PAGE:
Jet lag – it’s a condition most international travelers have experienced at one time or another. To learn more, I attended a presentation led by distinguished experts at The International Society for Travel Medicine’s 2015 bi-annual conference. But what is jet lag?
When you’re traveling and have eye problems, how do you know which symptoms could be potentially serious? The US Travel Insurance Association advises that, while itchy and red eyes may be common, some conditions, such as cuts, scratches, objects in the eye, and blunt injuries to the eye or eyelid, require emergency medical treatment.
Each year winter blizzards and sudden snow storms strand thousands of travelers. With winter storms generally not predictable more than a week in advance, travelers need to plan ahead and protect their vacation investment. The US Travel Insurance Association wants travelers to know that they don’t have to spend the night on an airport cot, forfeit an expensive vacation deposit, or foot the entire bill for extra hotel nights because they’re stranded during a storm.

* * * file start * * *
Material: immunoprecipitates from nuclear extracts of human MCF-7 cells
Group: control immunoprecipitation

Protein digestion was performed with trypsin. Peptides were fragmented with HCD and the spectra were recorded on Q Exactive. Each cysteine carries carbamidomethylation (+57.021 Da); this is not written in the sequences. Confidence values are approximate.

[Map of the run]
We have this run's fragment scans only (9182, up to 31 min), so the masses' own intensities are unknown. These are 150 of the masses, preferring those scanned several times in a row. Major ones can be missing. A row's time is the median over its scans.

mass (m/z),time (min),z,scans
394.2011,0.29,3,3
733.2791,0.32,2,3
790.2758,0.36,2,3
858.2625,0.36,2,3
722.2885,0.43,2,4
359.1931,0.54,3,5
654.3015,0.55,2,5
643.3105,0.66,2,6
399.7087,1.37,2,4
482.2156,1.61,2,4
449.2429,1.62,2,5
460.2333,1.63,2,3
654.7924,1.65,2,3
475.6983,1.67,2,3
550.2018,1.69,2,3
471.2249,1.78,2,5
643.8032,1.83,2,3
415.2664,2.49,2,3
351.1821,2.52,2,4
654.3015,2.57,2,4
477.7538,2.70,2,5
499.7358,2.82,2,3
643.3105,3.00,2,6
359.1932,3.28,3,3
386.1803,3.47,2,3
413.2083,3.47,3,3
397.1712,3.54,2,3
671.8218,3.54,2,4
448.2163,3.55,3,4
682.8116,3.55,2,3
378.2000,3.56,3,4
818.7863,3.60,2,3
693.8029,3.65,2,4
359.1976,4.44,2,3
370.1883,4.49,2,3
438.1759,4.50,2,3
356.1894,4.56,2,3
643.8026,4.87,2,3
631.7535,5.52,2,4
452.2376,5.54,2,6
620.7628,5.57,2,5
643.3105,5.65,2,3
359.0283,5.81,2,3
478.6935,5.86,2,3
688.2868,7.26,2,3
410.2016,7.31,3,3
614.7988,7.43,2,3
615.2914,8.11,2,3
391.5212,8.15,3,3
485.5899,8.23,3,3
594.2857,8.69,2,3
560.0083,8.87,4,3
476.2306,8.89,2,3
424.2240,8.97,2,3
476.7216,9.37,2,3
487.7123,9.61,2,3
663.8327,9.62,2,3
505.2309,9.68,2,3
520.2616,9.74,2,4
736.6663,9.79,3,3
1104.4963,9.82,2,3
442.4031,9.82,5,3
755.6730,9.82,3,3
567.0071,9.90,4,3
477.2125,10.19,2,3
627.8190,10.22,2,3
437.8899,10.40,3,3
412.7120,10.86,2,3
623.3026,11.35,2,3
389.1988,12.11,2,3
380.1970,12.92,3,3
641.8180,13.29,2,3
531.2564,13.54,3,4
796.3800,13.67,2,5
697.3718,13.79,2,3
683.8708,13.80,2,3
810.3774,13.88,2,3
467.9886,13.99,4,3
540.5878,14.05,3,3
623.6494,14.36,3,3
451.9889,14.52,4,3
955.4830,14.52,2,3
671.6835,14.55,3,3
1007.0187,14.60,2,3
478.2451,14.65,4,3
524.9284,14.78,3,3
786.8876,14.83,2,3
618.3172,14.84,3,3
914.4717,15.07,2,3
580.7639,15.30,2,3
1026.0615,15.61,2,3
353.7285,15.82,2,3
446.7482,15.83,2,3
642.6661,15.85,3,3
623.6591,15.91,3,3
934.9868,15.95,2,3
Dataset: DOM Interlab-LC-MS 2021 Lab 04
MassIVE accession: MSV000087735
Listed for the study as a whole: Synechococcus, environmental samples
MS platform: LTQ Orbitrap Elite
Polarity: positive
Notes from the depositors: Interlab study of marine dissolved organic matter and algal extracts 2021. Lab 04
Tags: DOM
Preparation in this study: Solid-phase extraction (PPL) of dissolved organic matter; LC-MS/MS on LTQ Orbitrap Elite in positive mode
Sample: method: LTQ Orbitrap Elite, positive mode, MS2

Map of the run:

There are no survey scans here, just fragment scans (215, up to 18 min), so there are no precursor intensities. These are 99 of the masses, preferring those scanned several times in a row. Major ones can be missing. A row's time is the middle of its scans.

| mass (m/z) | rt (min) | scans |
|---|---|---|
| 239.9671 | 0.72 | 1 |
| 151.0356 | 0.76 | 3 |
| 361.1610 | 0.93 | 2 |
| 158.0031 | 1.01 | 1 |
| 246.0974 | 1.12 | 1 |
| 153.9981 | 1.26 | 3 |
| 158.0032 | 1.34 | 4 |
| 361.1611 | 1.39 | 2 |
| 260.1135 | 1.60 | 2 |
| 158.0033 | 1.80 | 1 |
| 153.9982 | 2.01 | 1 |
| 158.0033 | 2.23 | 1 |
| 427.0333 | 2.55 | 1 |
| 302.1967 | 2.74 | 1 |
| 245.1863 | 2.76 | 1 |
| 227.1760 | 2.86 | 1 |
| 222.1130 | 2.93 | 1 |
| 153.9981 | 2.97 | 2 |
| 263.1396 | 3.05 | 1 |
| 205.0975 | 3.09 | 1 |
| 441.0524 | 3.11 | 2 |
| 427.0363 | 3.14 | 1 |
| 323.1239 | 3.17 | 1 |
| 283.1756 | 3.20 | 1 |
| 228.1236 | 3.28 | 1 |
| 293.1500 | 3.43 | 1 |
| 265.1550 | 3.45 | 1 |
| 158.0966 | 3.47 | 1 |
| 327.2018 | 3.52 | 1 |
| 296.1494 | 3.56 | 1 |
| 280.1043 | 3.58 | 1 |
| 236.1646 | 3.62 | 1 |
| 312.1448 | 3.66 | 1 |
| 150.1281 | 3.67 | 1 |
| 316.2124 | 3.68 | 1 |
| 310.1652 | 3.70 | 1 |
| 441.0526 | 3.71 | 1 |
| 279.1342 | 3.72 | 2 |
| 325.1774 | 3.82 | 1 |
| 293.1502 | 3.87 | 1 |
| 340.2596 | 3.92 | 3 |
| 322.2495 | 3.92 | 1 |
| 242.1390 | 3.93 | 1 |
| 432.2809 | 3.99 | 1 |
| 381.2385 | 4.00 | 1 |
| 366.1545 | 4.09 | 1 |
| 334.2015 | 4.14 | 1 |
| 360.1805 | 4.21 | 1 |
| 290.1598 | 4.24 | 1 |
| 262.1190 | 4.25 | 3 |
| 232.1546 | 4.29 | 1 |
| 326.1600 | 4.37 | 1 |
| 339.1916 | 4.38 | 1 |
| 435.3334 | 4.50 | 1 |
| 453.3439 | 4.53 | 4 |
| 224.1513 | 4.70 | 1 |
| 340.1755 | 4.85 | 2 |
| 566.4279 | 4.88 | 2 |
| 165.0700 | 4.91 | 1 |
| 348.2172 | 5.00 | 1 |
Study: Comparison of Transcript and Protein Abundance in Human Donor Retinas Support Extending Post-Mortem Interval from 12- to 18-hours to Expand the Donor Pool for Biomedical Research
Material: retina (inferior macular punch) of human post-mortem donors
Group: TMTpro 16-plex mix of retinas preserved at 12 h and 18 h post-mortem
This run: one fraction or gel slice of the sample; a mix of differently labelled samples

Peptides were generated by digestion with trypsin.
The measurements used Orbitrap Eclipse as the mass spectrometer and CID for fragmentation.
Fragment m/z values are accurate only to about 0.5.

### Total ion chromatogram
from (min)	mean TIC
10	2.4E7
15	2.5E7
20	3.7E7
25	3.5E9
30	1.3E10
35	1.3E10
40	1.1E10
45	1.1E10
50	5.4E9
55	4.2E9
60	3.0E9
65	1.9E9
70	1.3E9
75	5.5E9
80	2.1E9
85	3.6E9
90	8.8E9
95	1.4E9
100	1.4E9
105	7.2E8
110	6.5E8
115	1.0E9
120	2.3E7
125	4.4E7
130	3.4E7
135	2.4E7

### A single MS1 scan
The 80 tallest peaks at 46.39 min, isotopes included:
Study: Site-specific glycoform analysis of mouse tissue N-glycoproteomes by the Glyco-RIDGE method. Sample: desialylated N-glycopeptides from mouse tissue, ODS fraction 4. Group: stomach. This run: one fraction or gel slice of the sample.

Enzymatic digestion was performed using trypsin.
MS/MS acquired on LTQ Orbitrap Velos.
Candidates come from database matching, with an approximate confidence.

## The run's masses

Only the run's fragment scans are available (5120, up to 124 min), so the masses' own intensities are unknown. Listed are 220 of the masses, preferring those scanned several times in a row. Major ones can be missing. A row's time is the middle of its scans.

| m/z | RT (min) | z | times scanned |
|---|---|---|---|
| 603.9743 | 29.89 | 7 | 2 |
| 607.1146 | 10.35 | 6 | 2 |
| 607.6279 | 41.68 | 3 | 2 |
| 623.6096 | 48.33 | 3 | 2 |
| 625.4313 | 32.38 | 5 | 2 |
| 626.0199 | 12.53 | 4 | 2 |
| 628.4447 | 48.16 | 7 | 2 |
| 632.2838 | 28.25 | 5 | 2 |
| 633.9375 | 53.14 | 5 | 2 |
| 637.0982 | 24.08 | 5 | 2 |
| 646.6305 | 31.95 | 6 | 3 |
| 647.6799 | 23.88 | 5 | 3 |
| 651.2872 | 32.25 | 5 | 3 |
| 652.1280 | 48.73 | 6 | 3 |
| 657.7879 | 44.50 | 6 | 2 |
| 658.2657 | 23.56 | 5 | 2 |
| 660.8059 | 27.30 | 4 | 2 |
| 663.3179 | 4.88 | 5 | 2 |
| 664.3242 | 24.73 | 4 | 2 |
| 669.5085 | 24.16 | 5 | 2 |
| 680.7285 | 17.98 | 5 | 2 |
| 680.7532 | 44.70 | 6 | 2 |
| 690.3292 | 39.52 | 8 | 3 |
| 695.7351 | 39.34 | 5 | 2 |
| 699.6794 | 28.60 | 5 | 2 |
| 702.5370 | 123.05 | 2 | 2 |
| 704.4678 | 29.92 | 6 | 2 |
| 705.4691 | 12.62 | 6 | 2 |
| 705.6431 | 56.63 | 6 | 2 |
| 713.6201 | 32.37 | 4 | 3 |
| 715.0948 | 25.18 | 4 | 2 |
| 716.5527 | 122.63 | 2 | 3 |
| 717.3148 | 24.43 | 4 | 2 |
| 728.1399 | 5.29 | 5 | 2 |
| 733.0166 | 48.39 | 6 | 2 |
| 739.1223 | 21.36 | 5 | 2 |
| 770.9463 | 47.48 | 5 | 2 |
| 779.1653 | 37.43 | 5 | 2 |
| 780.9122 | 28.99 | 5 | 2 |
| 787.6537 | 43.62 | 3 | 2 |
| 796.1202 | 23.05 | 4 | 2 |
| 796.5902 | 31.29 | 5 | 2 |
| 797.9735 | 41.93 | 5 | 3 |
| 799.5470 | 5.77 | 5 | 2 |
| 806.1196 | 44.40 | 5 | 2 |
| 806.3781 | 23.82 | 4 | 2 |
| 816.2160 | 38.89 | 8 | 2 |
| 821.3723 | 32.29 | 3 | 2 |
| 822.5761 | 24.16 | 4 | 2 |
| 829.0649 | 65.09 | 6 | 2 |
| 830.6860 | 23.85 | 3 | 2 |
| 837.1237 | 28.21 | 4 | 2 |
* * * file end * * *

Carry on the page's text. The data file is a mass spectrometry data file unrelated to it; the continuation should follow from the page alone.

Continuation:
Travel and Holiday Gifts: What To Know Whether bringing presents to friends or relatives or visiting Christmas Markets in Europe for holiday gifts, it’s important to know customs and security regulations, advises the US Travel Insurance Association. Below are some guidelines from TRIP, UStiA’s consumer resource center. Domestic Travel And Departing The U.S. …
Each year thousands of travelers become seriously ill or injured while traveling, requiring emergency evacuation or other medical transportation assistance. They may be in a remote area where adequate medical care is unavailable, their injury or illness may be so severe that they need specialized care, or they may be unable to return home safely without medical support.
According to the US Travel Insurance Association, most patients requiring medical transport fall into 4 categories
According to the US Travel Insurance Association, getting the right care, communicating with medical professionals and those back home, and paying for emergencies are issues that travelers may ignore until they are confronted with an illness or accident, especially when abroad.
UStiA urges travelers to be adequately insured so that they are covered in case of a medical emergency. To that effect, the association suggests that travelers ask the following questions:
When temperature and humidity soar, travelers — particularly children, the elderly, those with chronic medical conditions, and people who are substantially overweight – may be prone to heat stroke. Even young and healthy individuals can be vulnerable if they are too active.